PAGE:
Drosera monticola grows only on the highest peaks of the Stirling Range in Western Australia. A member of the Stolonifera complex, the species is characterised by red fan-shaped leaves that emerge from a central rosette. The petioles are long and tend to extend straight from the rosette, although a short stem may grow in flowering specimens. It is most similar in morphology to Drosera purpurascens but differs in that it has pink flowers and does does not form a prostrate stolon at the surface of the soil (D. purpurascens and stolonifera distinctively grow along the ground once the active shoot reaches the surface, although this feature can be hard to identify in situ). The species grows above the tree line in the peaks of the Stirling Range.
I observed the species growing in the summit plateau of Bluff Knoll, as well as the top of a neighbouring peak. On the recently burned Bluff Knoll,
the species covered the entire summit plateau, taking advantage of the exposed soils that had been cleared of the undergrowth by fire.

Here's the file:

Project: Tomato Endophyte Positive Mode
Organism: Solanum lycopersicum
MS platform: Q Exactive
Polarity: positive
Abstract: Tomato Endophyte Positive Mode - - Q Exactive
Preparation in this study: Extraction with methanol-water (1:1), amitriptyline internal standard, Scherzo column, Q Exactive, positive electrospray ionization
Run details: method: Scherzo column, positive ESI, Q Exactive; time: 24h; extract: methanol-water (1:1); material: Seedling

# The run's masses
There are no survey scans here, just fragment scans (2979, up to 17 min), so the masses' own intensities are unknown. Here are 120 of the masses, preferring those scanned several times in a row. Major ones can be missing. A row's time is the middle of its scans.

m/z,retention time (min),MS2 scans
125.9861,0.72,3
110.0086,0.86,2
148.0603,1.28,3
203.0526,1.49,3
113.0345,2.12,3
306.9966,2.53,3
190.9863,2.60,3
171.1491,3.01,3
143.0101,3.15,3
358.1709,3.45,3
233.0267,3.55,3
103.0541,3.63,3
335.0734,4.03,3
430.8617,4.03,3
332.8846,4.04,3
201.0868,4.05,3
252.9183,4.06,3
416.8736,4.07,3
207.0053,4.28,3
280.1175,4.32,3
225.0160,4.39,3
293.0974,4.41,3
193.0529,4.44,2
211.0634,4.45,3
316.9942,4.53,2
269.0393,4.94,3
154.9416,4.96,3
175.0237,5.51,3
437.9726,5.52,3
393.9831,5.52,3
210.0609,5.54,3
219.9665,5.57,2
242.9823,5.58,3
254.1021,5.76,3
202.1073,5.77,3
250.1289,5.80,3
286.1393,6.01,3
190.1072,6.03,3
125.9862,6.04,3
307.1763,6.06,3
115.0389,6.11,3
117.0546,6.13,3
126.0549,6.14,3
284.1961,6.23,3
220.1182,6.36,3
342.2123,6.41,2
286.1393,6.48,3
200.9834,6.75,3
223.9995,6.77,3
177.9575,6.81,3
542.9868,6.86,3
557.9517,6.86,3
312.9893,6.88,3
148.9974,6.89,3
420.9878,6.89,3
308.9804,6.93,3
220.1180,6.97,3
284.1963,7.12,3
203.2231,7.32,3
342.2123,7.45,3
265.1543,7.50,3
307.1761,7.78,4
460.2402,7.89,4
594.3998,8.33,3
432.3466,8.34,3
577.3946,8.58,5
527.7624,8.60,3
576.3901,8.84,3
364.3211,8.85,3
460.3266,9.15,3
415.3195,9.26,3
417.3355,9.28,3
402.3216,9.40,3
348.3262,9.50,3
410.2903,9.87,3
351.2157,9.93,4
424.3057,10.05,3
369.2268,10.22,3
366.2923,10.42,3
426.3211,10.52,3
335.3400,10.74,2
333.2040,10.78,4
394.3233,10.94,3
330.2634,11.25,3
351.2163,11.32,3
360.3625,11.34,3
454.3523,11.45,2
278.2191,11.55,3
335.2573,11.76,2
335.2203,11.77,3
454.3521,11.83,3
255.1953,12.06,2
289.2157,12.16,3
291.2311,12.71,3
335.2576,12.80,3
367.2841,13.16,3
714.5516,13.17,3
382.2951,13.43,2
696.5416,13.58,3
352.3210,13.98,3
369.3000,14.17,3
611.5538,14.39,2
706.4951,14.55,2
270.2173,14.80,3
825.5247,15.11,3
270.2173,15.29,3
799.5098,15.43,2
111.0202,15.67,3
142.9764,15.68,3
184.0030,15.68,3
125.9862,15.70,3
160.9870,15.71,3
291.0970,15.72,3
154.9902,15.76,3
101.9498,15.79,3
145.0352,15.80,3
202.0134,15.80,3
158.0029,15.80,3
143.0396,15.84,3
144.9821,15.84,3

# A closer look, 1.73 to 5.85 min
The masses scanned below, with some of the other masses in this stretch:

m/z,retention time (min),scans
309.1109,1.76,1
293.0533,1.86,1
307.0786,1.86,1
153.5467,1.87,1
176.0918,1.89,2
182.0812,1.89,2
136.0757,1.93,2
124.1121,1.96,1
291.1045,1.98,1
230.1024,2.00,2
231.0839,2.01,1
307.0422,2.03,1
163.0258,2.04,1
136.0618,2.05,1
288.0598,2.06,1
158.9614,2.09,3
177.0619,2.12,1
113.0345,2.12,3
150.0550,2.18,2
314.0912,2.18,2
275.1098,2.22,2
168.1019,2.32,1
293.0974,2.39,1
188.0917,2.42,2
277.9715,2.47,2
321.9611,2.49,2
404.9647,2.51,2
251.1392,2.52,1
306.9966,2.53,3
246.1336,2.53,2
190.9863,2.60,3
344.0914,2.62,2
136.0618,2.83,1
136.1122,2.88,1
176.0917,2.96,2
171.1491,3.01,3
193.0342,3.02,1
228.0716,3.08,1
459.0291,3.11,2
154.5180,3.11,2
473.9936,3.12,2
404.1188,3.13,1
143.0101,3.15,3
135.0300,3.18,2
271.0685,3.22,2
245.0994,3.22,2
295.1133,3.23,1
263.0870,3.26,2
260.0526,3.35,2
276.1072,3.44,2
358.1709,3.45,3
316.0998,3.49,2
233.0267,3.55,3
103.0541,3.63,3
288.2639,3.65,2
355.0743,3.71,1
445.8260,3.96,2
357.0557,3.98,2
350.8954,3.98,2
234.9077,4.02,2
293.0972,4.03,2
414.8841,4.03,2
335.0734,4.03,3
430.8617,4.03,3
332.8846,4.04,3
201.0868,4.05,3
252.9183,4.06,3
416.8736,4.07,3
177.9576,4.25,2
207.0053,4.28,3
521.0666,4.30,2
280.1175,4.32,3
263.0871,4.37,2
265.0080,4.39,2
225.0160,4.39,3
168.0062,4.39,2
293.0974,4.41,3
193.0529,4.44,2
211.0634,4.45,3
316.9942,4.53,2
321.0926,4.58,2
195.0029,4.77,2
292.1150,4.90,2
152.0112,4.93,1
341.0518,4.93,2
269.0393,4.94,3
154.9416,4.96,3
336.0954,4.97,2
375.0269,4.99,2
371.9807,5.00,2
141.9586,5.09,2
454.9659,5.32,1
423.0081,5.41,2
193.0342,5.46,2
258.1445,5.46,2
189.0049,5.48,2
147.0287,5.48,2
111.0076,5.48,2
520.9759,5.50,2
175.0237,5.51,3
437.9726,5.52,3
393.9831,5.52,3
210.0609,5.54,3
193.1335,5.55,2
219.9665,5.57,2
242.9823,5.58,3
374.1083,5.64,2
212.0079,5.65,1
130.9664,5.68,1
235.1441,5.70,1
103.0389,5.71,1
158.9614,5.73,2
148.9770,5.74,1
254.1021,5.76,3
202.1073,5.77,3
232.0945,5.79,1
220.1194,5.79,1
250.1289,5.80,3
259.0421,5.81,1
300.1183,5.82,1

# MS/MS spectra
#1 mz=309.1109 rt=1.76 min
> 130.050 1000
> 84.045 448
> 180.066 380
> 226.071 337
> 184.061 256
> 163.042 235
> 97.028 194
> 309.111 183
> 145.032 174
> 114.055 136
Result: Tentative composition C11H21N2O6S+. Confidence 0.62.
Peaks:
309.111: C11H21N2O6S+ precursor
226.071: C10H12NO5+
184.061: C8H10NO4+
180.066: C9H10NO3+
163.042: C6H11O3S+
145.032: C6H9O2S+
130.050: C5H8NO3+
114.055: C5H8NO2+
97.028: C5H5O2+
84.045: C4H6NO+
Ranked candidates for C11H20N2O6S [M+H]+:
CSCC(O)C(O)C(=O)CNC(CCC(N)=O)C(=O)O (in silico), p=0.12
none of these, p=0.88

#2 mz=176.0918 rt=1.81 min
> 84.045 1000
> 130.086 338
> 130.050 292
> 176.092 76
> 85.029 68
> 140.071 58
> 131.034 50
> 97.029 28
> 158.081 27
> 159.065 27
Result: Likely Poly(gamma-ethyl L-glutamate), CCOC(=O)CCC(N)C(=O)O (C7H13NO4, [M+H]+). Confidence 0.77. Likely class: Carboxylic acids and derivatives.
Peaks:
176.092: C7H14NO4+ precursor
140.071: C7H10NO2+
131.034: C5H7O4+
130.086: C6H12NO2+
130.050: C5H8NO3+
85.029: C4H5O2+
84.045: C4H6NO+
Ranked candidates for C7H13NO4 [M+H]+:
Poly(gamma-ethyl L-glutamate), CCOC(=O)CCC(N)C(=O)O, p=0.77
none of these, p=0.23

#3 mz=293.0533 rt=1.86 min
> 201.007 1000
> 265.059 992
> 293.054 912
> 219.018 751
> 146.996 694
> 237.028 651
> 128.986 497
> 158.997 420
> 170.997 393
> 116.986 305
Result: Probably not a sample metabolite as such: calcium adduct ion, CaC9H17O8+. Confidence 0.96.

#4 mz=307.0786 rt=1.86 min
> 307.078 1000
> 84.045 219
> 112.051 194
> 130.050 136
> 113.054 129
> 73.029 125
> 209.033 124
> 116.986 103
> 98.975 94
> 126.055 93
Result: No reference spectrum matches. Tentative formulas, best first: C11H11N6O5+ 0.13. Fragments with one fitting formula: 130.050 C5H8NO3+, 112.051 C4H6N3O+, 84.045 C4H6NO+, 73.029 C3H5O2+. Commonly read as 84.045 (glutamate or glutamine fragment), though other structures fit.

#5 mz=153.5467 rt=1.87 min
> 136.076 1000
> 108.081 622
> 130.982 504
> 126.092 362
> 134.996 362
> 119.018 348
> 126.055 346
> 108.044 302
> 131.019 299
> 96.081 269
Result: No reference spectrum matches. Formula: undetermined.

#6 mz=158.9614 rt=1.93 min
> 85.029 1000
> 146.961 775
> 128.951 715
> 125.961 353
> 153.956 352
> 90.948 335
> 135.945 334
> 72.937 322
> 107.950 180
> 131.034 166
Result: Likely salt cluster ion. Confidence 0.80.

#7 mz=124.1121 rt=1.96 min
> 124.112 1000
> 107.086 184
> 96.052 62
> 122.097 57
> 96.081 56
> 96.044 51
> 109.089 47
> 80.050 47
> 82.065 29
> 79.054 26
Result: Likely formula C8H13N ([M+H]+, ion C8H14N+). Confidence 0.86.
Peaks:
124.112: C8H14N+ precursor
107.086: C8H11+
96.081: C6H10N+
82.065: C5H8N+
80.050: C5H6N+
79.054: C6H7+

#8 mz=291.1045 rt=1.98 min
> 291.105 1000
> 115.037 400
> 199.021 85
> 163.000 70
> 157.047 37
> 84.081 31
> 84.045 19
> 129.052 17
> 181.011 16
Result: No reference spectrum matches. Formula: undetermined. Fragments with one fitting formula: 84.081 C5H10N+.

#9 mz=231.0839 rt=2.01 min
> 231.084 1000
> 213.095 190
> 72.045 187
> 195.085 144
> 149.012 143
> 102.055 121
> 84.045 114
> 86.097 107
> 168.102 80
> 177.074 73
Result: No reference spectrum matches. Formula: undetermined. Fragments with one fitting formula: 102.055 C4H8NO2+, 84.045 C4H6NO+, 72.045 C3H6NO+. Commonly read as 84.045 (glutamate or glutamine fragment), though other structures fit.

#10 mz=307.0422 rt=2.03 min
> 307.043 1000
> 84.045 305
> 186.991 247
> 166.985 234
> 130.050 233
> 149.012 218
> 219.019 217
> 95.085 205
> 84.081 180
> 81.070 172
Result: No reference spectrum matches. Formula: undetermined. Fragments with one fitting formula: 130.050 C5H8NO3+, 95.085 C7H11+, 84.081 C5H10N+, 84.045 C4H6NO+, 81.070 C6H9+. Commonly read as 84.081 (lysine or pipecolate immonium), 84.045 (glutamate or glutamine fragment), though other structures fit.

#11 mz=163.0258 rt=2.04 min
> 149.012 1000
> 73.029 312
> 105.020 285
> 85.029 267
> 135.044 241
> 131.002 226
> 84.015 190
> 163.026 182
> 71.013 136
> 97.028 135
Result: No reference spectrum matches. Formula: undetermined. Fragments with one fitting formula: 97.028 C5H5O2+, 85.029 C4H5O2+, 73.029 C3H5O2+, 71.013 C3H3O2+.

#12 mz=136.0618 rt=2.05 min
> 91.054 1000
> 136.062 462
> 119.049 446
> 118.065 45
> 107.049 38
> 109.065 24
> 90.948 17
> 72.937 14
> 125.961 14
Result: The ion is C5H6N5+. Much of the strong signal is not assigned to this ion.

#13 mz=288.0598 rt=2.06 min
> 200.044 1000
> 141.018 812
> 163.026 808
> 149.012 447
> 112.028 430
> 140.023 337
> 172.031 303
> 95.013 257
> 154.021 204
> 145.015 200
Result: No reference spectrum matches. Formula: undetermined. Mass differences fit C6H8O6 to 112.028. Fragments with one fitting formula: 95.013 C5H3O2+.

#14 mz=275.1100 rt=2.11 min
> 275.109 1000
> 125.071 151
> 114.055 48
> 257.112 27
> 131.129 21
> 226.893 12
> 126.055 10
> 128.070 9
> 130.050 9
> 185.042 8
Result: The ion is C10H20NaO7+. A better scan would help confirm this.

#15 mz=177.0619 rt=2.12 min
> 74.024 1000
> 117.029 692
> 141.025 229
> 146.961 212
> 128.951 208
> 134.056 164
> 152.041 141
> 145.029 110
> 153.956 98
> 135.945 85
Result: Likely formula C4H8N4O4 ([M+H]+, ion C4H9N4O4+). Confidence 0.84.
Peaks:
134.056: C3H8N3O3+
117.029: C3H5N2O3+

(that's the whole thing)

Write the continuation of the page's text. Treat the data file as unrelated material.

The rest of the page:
The plants inhabited the peaty soil that accumulated around the gray granite bedrock. Their red leaves could be seen emerging everywhere from the sparse undergrowth, contingent on the fact that the post-fire regrowth had only just begun.
I suspect that in years between fire, the species is probably a lot less common and could lie semi-dormant or as seed. Indeed, most of plants that occupied the burnt soils were seedlings or immature specimens.
A second sighting on a neighbouring peak offered insight into how the species normally grows. Similarly to Bluff Knoll, the species only occurred at the highest elevations, where the forest gives way to exposed granite above the cloud line. Here, D. monticola grew most prominently on the moss beds that hung on the edge of the steep cliffs.
The extreme exposure of this habitat meant excluded the scrubby bush that occupied the more sheltered areas, giving the Drosera access to space and sunlight. While the occasional patch of D. monticola could be found in the bushes, these plants were not so apparent and grew poorly in comparison (of course, until they are exposed by fire). The plant is truly tough, surviving winter snow, extremely high winds and summer desiccation in its shallow moss garden.
It was a great surprise to see D. monticola on this peak, as this species has not to my knowledge been officially recorded here (at least according to what I can gleam online). Given that there are other remote peaks of similar elevations in the Stirling Range, the species probably occupies a slightly broader range than currently known.